James Earl Jones and Vanessa Redgrave are playing the frolicsome young lovers Benedick and Beatrice -- at the ages of 82 and 76 respectively.
Anyone familiar with the work of these veterans might watch them with fond glow in “Much Ado About Nothing,” at London’s Old Vic theater.
Newcomers, on the other hand, might wonder what the fuss is about. They struggle to move about, have problems with vocal projection, and look ill at ease.
Earl Jones often stumbles over his lines and frequently needs to rest his aged frame on a conveniently-placed chair too. Can this really be the dashing Benedick who has just returned from war covered in glory? The necessary erotic tension with his on-off sparring partner Beatrice is in dangerously short supply.
Then there are the logical problems. Hero is played by sparky young Beth Cooke, whose CV announces her playing age as 18. You have to wonder how she ended up with a 76-year-old first cousin, and why this old lady should be her bedfellow.
Director Mark Rylance sets the action in England in 1944. Beatrice’s family is from the landed gentry, and Benedick is a member of a black American air force regiment stationed nearby. It’s a neat idea, designed to provide an environment in which the actors can use their own accents.
That’s where the neatness ends. The direction otherwise is mostly vague, with little detail given to the characters’ relationships or status. The vagueness also extends to the minimalist wooden set, which centers on an ugly square arch.
The show is brought alive by occasional flashes of greatness from the leads. Redgrave blows a raspberry in scorn at Jones. Jones bursts out laughing, slapping his knees at the folly of love. It might be enough to tempt their fans to see them in action. Rating: **.
There’s more Shakespeare at the Noel Coward Theatre where “A Midsummer Night’s Dream”, the latest production in the Michael Grandage Season is now playing.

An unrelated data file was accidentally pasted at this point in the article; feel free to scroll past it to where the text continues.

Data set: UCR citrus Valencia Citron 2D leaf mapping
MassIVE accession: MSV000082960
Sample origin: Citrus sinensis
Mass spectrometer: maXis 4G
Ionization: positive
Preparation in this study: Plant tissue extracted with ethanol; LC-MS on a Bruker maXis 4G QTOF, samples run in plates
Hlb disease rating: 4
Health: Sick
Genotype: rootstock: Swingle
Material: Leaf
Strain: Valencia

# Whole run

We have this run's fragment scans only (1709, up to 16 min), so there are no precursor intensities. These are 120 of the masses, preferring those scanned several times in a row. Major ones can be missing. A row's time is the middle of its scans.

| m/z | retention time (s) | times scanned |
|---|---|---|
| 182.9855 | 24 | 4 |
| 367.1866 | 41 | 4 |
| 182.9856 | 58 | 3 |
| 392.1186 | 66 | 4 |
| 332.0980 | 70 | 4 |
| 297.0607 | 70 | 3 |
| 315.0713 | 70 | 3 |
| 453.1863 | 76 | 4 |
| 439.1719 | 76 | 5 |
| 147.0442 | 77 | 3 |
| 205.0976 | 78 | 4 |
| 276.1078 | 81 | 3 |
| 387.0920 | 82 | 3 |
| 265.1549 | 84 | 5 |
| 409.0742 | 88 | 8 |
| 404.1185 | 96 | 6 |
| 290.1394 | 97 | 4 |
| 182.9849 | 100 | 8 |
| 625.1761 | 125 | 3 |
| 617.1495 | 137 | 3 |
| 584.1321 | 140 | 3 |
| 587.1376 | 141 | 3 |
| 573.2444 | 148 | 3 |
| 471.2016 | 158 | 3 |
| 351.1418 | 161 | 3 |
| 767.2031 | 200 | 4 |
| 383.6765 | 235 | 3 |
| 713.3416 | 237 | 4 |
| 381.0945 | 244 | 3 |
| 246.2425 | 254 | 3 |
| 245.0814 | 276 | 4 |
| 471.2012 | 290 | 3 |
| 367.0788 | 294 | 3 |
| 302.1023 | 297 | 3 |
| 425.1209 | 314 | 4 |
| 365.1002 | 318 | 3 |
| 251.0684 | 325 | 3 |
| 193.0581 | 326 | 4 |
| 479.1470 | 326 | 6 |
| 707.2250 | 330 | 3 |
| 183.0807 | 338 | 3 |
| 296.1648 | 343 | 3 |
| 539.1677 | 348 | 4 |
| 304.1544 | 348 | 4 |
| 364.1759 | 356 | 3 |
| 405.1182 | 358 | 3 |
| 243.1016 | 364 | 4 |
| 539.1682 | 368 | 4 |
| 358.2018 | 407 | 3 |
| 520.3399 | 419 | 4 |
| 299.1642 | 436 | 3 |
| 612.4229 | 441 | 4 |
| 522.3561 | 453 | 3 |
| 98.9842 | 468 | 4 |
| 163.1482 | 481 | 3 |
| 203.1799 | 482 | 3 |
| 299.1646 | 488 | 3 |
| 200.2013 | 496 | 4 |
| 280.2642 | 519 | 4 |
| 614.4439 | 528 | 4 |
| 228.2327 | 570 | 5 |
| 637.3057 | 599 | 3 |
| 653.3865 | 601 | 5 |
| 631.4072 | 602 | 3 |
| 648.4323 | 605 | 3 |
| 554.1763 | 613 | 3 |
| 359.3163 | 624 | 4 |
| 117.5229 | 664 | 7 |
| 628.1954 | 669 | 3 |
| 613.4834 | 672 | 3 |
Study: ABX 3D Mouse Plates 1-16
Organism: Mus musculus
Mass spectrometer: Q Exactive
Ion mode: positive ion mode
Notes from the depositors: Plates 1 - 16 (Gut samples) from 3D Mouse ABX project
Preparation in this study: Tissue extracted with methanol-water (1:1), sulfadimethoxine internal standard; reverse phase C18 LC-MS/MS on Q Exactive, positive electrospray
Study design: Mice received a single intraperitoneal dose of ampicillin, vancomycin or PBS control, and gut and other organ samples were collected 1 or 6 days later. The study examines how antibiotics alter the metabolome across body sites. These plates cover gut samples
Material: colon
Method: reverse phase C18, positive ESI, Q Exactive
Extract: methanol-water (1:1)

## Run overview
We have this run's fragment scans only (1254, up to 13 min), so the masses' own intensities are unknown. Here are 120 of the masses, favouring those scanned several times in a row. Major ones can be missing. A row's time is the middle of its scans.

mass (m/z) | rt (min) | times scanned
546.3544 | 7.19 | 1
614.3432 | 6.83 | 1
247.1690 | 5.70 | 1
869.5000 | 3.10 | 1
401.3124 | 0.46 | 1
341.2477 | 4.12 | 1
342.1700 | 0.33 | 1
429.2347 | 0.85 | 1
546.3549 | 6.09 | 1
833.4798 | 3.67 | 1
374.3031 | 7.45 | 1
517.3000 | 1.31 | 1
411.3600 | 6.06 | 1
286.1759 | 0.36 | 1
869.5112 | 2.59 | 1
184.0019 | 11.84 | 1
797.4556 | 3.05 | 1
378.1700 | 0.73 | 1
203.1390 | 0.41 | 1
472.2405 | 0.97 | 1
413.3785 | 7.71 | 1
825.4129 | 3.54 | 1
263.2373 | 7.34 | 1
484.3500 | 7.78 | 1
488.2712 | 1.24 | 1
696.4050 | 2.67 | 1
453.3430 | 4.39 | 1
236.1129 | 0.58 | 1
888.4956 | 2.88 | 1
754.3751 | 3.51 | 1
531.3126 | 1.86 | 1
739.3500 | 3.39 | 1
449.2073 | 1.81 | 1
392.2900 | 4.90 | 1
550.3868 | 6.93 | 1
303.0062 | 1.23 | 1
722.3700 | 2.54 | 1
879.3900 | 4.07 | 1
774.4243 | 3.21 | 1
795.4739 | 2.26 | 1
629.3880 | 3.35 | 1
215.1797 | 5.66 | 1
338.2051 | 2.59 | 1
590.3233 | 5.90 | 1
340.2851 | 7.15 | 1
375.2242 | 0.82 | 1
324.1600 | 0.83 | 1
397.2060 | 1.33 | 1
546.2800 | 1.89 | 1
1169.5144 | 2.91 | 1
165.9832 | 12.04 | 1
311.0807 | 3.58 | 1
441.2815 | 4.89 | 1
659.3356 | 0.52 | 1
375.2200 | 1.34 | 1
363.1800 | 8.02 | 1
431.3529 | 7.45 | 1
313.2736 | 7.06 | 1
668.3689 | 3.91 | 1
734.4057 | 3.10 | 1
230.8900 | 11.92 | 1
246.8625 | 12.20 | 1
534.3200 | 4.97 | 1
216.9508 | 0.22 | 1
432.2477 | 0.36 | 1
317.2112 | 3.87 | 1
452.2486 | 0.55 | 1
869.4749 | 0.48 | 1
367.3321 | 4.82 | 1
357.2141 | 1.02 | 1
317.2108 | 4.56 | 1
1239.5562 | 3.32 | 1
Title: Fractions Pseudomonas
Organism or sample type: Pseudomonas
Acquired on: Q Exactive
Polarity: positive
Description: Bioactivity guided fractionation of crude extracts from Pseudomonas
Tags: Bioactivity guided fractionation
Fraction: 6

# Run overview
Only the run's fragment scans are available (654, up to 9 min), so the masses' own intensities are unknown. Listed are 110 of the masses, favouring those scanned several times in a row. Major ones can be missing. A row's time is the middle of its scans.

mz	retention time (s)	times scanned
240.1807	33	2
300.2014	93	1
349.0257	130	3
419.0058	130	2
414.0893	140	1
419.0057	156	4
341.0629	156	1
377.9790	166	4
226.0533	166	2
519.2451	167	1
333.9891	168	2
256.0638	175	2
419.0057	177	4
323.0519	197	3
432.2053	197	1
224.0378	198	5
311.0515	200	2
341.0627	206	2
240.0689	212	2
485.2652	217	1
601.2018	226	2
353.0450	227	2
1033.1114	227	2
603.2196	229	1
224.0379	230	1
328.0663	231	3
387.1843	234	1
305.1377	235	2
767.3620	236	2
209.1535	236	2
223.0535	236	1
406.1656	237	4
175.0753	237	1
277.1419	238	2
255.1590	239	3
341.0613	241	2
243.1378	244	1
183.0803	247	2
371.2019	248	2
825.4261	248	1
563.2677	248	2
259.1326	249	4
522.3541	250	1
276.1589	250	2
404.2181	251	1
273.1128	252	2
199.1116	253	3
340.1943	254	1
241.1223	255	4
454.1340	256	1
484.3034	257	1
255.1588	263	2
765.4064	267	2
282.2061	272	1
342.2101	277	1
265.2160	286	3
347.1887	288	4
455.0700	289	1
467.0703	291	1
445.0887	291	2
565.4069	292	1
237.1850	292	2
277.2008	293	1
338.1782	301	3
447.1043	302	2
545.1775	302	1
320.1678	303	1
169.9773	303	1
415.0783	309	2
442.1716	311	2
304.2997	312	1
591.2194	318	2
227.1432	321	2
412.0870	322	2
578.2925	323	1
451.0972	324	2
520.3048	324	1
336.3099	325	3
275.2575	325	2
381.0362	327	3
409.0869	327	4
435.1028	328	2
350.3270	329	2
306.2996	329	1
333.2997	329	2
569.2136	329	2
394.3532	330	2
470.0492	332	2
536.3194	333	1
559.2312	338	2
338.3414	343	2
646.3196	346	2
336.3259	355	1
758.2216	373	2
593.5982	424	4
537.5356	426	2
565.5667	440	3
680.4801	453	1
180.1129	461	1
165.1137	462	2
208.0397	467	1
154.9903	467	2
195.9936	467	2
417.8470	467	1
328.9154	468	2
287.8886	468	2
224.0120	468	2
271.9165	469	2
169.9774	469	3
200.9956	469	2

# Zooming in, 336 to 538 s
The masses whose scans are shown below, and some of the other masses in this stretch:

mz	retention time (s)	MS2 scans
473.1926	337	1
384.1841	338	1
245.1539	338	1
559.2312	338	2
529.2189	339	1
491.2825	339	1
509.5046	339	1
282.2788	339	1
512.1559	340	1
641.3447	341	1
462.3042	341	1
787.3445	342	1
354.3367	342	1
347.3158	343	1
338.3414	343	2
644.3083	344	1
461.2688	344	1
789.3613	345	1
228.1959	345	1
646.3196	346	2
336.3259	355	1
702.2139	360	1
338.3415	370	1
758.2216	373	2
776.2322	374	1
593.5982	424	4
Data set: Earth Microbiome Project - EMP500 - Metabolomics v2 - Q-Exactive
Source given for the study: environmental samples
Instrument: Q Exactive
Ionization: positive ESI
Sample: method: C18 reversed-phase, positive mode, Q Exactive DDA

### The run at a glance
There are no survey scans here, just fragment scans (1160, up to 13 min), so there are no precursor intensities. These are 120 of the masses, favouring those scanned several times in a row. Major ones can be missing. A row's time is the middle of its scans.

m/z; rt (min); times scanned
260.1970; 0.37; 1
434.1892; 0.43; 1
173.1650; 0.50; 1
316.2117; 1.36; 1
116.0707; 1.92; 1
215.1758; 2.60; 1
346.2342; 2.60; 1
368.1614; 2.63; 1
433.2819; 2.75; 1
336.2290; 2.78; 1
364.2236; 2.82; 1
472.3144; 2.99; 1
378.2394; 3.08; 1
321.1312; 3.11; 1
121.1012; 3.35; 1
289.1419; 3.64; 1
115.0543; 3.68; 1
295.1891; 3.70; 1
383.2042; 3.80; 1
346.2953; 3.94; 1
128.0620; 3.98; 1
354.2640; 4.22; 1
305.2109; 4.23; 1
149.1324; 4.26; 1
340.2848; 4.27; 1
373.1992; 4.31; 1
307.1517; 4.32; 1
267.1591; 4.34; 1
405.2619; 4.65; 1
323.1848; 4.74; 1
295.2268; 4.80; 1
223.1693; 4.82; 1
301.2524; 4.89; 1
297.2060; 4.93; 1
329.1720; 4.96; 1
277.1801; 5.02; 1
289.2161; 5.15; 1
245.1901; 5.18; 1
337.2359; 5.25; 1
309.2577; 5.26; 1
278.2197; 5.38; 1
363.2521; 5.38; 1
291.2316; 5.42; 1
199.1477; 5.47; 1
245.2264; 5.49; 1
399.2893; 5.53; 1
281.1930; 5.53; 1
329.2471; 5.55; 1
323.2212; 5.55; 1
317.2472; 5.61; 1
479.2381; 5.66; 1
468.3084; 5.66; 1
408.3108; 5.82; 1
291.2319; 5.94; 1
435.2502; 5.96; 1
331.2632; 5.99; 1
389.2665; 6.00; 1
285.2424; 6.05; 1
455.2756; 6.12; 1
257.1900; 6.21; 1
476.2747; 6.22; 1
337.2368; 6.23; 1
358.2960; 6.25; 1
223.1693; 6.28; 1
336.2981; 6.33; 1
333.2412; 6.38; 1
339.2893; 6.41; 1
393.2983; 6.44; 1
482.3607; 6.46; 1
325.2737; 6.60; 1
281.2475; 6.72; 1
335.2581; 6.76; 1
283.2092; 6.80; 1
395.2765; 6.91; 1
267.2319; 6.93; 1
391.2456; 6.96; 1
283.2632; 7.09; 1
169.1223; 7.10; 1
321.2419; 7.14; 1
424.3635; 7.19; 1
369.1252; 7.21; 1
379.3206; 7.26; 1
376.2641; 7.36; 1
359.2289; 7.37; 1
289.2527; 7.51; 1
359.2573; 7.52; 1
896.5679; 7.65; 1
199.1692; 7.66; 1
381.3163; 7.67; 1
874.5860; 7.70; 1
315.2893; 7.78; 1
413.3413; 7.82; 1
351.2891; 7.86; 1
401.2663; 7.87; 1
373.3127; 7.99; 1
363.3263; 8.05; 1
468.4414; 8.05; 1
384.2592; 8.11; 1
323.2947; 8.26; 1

Grandage sets the action in the 1960s, and presents the fairies and sprites of the forest as a semi-naked community of toned young hippies. The young lovers, fleeing the uptight restrictions of Athenian city life, find their lives turned upside down by Oberon’s mind-altering drugs.
After an engaging start, something stalls in the engine of the production. There are no magic transformations, the simple set offers few surprises, and the comic scenes with Bottom (David Walliams channeling Kenneth Williams) feel desperately leaden.
The female actors show how it should be done. Sheridan Smith is an authoritative and quizzical Titania, and Susannah Fielding and Katherine Kingsley get plenty of laughs as Hermia and Helena. What oomph there is, is due to them. Rating: ***.
“American Lulu” at the Young Vic is a radical reworking of Alban Berg’s opera “Lulu.” Composer Olga Neuwirth updates the action to the era of the civil rights movement in America, and re-writes the character of Lulu’s lover Geschwitz (here called Eleanor) as a black jazz singer. She creates a libretto for the third act to present a showdown between two women.
Some of the brutal expressionist energy of Berg’s opera survives in the strangely fragmented scenes and caustic humor.
Much gets lost too. The final scenes become preachy, the civil rights background doesn’t add anything, and Neuwirth’s music sounds less sophisticated than Berg’s.
If it’s not a work which requires audience involvement in a conventional sense (all those bitty scenes) it still needs to draw spectators in. Director John Fulljames doesn’t offer much to help, and plenty of people walked out when I saw it.
They missed a sensational performance from soprano Angel Blue in the title role. Her voice is warm and supple, her acting nuanced and humorous. Jazz singer Jacqui Dankworth is an energetic Eleanor too.
It makes me want to go back to the original again, which is no bad thing. Rating: **½.
“Much Ado About Nothing” is at the Old Vic. http://www.oldvictheatre.com or +44-844-871-7628. “A Midsummer Night’s Dream” is at the Noel Coward Theatre. http://www.michaelgrandagecompany.com or +44-844-482-5141. “American Lulu” is at the Young Vic. http://www.youngvic.org or +44-20-7922-2922
(Warwick Thompson is a critic for Muse, the arts and leisure section of Bloomberg News. The opinions expressed are his own.)
To contact the writer on this story: Warwick Thompson, in London, at firstname.lastname@example.org or https://twitter.com/ThompsonWarwick.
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